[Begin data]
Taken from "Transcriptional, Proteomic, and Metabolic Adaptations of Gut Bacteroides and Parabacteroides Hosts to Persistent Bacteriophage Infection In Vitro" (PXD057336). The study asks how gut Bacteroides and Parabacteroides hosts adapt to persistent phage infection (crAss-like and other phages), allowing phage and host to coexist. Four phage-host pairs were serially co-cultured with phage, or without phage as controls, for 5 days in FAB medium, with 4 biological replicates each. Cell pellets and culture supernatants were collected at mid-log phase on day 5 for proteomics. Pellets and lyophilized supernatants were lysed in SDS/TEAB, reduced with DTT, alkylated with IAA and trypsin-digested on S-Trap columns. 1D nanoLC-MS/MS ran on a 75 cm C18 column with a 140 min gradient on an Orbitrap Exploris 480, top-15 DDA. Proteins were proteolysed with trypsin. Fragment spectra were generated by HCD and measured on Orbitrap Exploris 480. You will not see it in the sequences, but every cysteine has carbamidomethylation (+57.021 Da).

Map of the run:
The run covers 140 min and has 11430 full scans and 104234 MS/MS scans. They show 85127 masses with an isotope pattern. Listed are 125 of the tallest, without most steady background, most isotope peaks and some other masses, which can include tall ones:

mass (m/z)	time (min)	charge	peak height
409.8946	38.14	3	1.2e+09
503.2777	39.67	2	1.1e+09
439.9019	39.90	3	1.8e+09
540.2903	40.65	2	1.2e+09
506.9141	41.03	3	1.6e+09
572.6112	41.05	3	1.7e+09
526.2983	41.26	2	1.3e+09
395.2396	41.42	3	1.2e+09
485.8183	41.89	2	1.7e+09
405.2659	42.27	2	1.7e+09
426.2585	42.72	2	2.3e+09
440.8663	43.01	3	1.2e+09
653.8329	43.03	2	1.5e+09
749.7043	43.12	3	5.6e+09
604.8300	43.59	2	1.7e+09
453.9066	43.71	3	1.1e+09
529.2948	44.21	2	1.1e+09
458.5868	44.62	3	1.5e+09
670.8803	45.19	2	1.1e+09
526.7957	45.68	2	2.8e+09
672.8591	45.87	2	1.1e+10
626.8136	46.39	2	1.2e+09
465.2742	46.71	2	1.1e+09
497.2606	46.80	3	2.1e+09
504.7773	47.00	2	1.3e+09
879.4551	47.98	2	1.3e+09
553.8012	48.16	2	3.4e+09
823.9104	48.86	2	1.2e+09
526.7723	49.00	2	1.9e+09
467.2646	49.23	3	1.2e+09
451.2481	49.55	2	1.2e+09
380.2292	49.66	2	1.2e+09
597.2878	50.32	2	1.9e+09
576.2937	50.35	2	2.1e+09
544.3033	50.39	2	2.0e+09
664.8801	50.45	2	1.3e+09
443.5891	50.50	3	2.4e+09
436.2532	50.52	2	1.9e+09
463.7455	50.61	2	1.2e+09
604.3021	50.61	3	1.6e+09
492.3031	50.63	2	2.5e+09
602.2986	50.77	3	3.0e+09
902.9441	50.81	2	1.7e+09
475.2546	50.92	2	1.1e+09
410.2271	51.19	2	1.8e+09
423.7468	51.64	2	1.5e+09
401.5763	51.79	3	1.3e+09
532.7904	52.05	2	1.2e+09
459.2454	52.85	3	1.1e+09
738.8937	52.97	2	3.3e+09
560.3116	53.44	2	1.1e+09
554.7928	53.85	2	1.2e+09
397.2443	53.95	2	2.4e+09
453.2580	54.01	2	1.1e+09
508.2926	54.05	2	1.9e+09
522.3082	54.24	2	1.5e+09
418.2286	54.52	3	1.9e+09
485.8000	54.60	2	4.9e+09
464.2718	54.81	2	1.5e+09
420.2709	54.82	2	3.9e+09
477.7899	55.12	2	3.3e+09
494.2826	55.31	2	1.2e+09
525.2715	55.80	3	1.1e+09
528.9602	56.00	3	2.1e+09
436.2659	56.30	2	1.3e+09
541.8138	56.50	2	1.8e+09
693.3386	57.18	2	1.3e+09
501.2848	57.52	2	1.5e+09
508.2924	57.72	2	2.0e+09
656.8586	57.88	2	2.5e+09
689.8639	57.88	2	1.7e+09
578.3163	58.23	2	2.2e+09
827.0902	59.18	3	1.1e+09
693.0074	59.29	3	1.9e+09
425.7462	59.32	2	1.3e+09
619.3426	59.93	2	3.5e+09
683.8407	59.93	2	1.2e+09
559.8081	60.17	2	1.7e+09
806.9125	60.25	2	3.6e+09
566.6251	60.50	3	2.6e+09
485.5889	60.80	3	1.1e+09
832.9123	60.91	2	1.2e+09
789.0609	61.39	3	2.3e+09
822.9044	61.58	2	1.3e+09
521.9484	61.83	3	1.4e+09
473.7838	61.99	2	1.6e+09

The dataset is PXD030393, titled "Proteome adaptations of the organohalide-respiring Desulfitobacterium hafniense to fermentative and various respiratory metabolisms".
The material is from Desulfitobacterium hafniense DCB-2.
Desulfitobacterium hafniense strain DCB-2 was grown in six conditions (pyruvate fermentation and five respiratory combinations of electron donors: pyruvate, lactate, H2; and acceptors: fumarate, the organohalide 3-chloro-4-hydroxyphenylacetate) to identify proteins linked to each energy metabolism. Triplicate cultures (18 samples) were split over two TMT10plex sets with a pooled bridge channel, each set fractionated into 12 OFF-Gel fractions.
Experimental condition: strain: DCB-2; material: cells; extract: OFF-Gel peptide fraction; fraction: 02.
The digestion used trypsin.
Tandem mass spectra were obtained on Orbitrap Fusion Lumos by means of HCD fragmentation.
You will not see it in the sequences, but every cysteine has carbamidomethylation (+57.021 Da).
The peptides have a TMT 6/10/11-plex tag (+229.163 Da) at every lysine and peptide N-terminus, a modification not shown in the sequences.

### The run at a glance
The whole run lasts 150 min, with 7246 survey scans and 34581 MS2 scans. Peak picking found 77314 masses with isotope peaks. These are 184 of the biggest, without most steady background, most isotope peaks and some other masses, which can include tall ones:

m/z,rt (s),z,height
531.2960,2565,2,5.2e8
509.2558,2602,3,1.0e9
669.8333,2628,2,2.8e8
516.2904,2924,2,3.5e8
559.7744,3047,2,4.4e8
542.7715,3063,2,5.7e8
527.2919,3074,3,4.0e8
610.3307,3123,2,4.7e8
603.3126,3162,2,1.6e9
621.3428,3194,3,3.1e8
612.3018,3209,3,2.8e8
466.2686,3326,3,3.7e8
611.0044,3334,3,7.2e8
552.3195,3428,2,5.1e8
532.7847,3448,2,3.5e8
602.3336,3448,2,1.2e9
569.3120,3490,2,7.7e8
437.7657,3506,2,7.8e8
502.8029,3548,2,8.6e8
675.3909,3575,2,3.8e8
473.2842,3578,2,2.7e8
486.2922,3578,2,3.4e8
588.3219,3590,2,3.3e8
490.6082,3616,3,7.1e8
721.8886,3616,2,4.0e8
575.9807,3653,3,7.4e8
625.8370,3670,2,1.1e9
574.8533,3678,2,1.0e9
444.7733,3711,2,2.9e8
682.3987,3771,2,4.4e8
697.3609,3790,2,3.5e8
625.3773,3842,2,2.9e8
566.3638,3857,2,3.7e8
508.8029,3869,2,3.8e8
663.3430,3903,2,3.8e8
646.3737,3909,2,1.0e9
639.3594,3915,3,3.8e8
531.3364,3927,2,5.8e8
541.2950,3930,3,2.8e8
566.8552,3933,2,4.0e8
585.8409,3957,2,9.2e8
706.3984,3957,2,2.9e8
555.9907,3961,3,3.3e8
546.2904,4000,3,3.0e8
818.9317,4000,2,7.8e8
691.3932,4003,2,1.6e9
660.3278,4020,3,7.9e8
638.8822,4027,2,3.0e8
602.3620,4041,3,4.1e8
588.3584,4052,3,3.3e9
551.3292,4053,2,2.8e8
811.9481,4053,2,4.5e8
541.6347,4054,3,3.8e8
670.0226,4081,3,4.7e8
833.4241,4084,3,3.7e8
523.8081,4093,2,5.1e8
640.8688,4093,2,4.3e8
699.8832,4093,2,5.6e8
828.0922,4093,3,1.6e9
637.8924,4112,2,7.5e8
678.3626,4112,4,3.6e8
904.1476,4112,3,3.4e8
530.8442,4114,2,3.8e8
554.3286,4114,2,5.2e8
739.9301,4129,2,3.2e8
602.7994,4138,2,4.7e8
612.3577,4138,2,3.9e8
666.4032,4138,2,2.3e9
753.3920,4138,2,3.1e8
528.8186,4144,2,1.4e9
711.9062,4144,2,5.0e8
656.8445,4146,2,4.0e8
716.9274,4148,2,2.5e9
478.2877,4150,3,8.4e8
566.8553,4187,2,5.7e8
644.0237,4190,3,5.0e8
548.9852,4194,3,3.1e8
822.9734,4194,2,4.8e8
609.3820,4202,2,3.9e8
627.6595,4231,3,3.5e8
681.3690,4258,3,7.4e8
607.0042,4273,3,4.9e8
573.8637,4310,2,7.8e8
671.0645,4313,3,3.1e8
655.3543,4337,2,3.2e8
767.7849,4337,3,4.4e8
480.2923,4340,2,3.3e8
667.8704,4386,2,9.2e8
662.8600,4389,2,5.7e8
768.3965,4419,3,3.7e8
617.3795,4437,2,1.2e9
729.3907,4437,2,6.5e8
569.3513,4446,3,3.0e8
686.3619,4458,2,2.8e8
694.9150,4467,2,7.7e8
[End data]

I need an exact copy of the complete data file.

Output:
Taken from "Transcriptional, Proteomic, and Metabolic Adaptations of Gut Bacteroides and Parabacteroides Hosts to Persistent Bacteriophage Infection In Vitro" (PXD057336). The study asks how gut Bacteroides and Parabacteroides hosts adapt to persistent phage infection (crAss-like and other phages), allowing phage and host to coexist. Four phage-host pairs were serially co-cultured with phage, or without phage as controls, for 5 days in FAB medium, with 4 biological replicates each. Cell pellets and culture supernatants were collected at mid-log phase on day 5 for proteomics. Pellets and lyophilized supernatants were lysed in SDS/TEAB, reduced with DTT, alkylated with IAA and trypsin-digested on S-Trap columns. 1D nanoLC-MS/MS ran on a 75 cm C18 column with a 140 min gradient on an Orbitrap Exploris 480, top-15 DDA. Proteins were proteolysed with trypsin. Fragment spectra were generated by HCD and measured on Orbitrap Exploris 480. You will not see it in the sequences, but every cysteine has carbamidomethylation (+57.021 Da).

Map of the run:
The run covers 140 min and has 11430 full scans and 104234 MS/MS scans. They show 85127 masses with an isotope pattern. Listed are 125 of the tallest, without most steady background, most isotope peaks and some other masses, which can include tall ones:

mass (m/z)	time (min)	charge	peak height
409.8946	38.14	3	1.2e+09
503.2777	39.67	2	1.1e+09
439.9019	39.90	3	1.8e+09
540.2903	40.65	2	1.2e+09
506.9141	41.03	3	1.6e+09
572.6112	41.05	3	1.7e+09
526.2983	41.26	2	1.3e+09
395.2396	41.42	3	1.2e+09
485.8183	41.89	2	1.7e+09
405.2659	42.27	2	1.7e+09
426.2585	42.72	2	2.3e+09
440.8663	43.01	3	1.2e+09
653.8329	43.03	2	1.5e+09
749.7043	43.12	3	5.6e+09
604.8300	43.59	2	1.7e+09
453.9066	43.71	3	1.1e+09
529.2948	44.21	2	1.1e+09
458.5868	44.62	3	1.5e+09
670.8803	45.19	2	1.1e+09
526.7957	45.68	2	2.8e+09
672.8591	45.87	2	1.1e+10
626.8136	46.39	2	1.2e+09
465.2742	46.71	2	1.1e+09
497.2606	46.80	3	2.1e+09
504.7773	47.00	2	1.3e+09
879.4551	47.98	2	1.3e+09
553.8012	48.16	2	3.4e+09
823.9104	48.86	2	1.2e+09
526.7723	49.00	2	1.9e+09
467.2646	49.23	3	1.2e+09
451.2481	49.55	2	1.2e+09
380.2292	49.66	2	1.2e+09
597.2878	50.32	2	1.9e+09
576.2937	50.35	2	2.1e+09
544.3033	50.39	2	2.0e+09
664.8801	50.45	2	1.3e+09
443.5891	50.50	3	2.4e+09
436.2532	50.52	2	1.9e+09
463.7455	50.61	2	1.2e+09
604.3021	50.61	3	1.6e+09
492.3031	50.63	2	2.5e+09
602.2986	50.77	3	3.0e+09
902.9441	50.81	2	1.7e+09
475.2546	50.92	2	1.1e+09
410.2271	51.19	2	1.8e+09
423.7468	51.64	2	1.5e+09
401.5763	51.79	3	1.3e+09
532.7904	52.05	2	1.2e+09
459.2454	52.85	3	1.1e+09
738.8937	52.97	2	3.3e+09
560.3116	53.44	2	1.1e+09
554.7928	53.85	2	1.2e+09
397.2443	53.95	2	2.4e+09
453.2580	54.01	2	1.1e+09
508.2926	54.05	2	1.9e+09
522.3082	54.24	2	1.5e+09
418.2286	54.52	3	1.9e+09
485.8000	54.60	2	4.9e+09
464.2718	54.81	2	1.5e+09
420.2709	54.82	2	3.9e+09
477.7899	55.12	2	3.3e+09
494.2826	55.31	2	1.2e+09
525.2715	55.80	3	1.1e+09
528.9602	56.00	3	2.1e+09
436.2659	56.30	2	1.3e+09
541.8138	56.50	2	1.8e+09
693.3386	57.18	2	1.3e+09
501.2848	57.52	2	1.5e+09
508.2924	57.72	2	2.0e+09
656.8586	57.88	2	2.5e+09
689.8639	57.88	2	1.7e+09
578.3163	58.23	2	2.2e+09
827.0902	59.18	3	1.1e+09
693.0074	59.29	3	1.9e+09
425.7462	59.32	2	1.3e+09
619.3426	59.93	2	3.5e+09
683.8407	59.93	2	1.2e+09
559.8081	60.17	2	1.7e+09
806.9125	60.25	2	3.6e+09
566.6251	60.50	3	2.6e+09
485.5889	60.80	3	1.1e+09
832.9123	60.91	2	1.2e+09
789.0609	61.39	3	2.3e+09
822.9044	61.58	2	1.3e+09
521.9484	61.83	3	1.4e+09
473.7838	61.99	2	1.6e+09

The dataset is PXD030393, titled "Proteome adaptations of the organohalide-respiring Desulfitobacterium hafniense to fermentative and various respiratory metabolisms".
The material is from Desulfitobacterium hafniense DCB-2.
Desulfitobacterium hafniense strain DCB-2 was grown in six conditions (pyruvate fermentation and five respiratory combinations of electron donors: pyruvate, lactate, H2; and acceptors: fumarate, the organohalide 3-chloro-4-hydroxyphenylacetate) to identify proteins linked to each energy metabolism. Triplicate cultures (18 samples) were split over two TMT10plex sets with a pooled bridge channel, each set fractionated into 12 OFF-Gel fractions.
Experimental condition: strain: DCB-2; material: cells; extract: OFF-Gel peptide fraction; fraction: 02.
The digestion used trypsin.
Tandem mass spectra were obtained on Orbitrap Fusion Lumos by means of HCD fragmentation.
You will not see it in the sequences, but every cysteine has carbamidomethylation (+57.021 Da).
The peptides have a TMT 6/10/11-plex tag (+229.163 Da) at every lysine and peptide N-terminus, a modification not shown in the sequences.

### The run at a glance
The whole run lasts 150 min, with 7246 survey scans and 34581 MS2 scans. Peak picking found 77314 masses with isotope peaks. These are 184 of the biggest, without most steady background, most isotope peaks and some other masses, which can include tall ones:

m/z,rt (s),z,height
531.2960,2565,2,5.2e8
509.2558,2602,3,1.0e9
669.8333,2628,2,2.8e8
516.2904,2924,2,3.5e8
559.7744,3047,2,4.4e8
542.7715,3063,2,5.7e8
527.2919,3074,3,4.0e8
610.3307,3123,2,4.7e8
603.3126,3162,2,1.6e9
621.3428,3194,3,3.1e8
612.3018,3209,3,2.8e8
466.2686,3326,3,3.7e8
611.0044,3334,3,7.2e8
552.3195,3428,2,5.1e8
532.7847,3448,2,3.5e8
602.3336,3448,2,1.2e9
569.3120,3490,2,7.7e8
437.7657,3506,2,7.8e8
502.8029,3548,2,8.6e8
675.3909,3575,2,3.8e8
473.2842,3578,2,2.7e8
486.2922,3578,2,3.4e8
588.3219,3590,2,3.3e8
490.6082,3616,3,7.1e8
721.8886,3616,2,4.0e8
575.9807,3653,3,7.4e8
625.8370,3670,2,1.1e9
574.8533,3678,2,1.0e9
444.7733,3711,2,2.9e8
682.3987,3771,2,4.4e8
697.3609,3790,2,3.5e8
625.3773,3842,2,2.9e8
566.3638,3857,2,3.7e8
508.8029,3869,2,3.8e8
663.3430,3903,2,3.8e8
646.3737,3909,2,1.0e9
639.3594,3915,3,3.8e8
531.3364,3927,2,5.8e8
541.2950,3930,3,2.8e8
566.8552,3933,2,4.0e8
585.8409,3957,2,9.2e8
706.3984,3957,2,2.9e8
555.9907,3961,3,3.3e8
546.2904,4000,3,3.0e8
818.9317,4000,2,7.8e8
691.3932,4003,2,1.6e9
660.3278,4020,3,7.9e8
638.8822,4027,2,3.0e8
602.3620,4041,3,4.1e8
588.3584,4052,3,3.3e9
551.3292,4053,2,2.8e8
811.9481,4053,2,4.5e8
541.6347,4054,3,3.8e8
670.0226,4081,3,4.7e8
833.4241,4084,3,3.7e8
523.8081,4093,2,5.1e8
640.8688,4093,2,4.3e8
699.8832,4093,2,5.6e8
828.0922,4093,3,1.6e9
637.8924,4112,2,7.5e8
678.3626,4112,4,3.6e8
904.1476,4112,3,3.4e8
530.8442,4114,2,3.8e8
554.3286,4114,2,5.2e8
739.9301,4129,2,3.2e8
602.7994,4138,2,4.7e8
612.3577,4138,2,3.9e8
666.4032,4138,2,2.3e9
753.3920,4138,2,3.1e8
528.8186,4144,2,1.4e9
711.9062,4144,2,5.0e8
656.8445,4146,2,4.0e8
716.9274,4148,2,2.5e9
478.2877,4150,3,8.4e8
566.8553,4187,2,5.7e8
644.0237,4190,3,5.0e8
548.9852,4194,3,3.1e8
822.9734,4194,2,4.8e8
609.3820,4202,2,3.9e8
627.6595,4231,3,3.5e8
681.3690,4258,3,7.4e8
607.0042,4273,3,4.9e8
573.8637,4310,2,7.8e8
671.0645,4313,3,3.1e8
655.3543,4337,2,3.2e8
767.7849,4337,3,4.4e8
480.2923,4340,2,3.3e8
667.8704,4386,2,9.2e8
662.8600,4389,2,5.7e8
768.3965,4419,3,3.7e8
617.3795,4437,2,1.2e9
729.3907,4437,2,6.5e8
569.3513,4446,3,3.0e8
686.3619,4458,2,2.8e8
694.9150,4467,2,7.7e8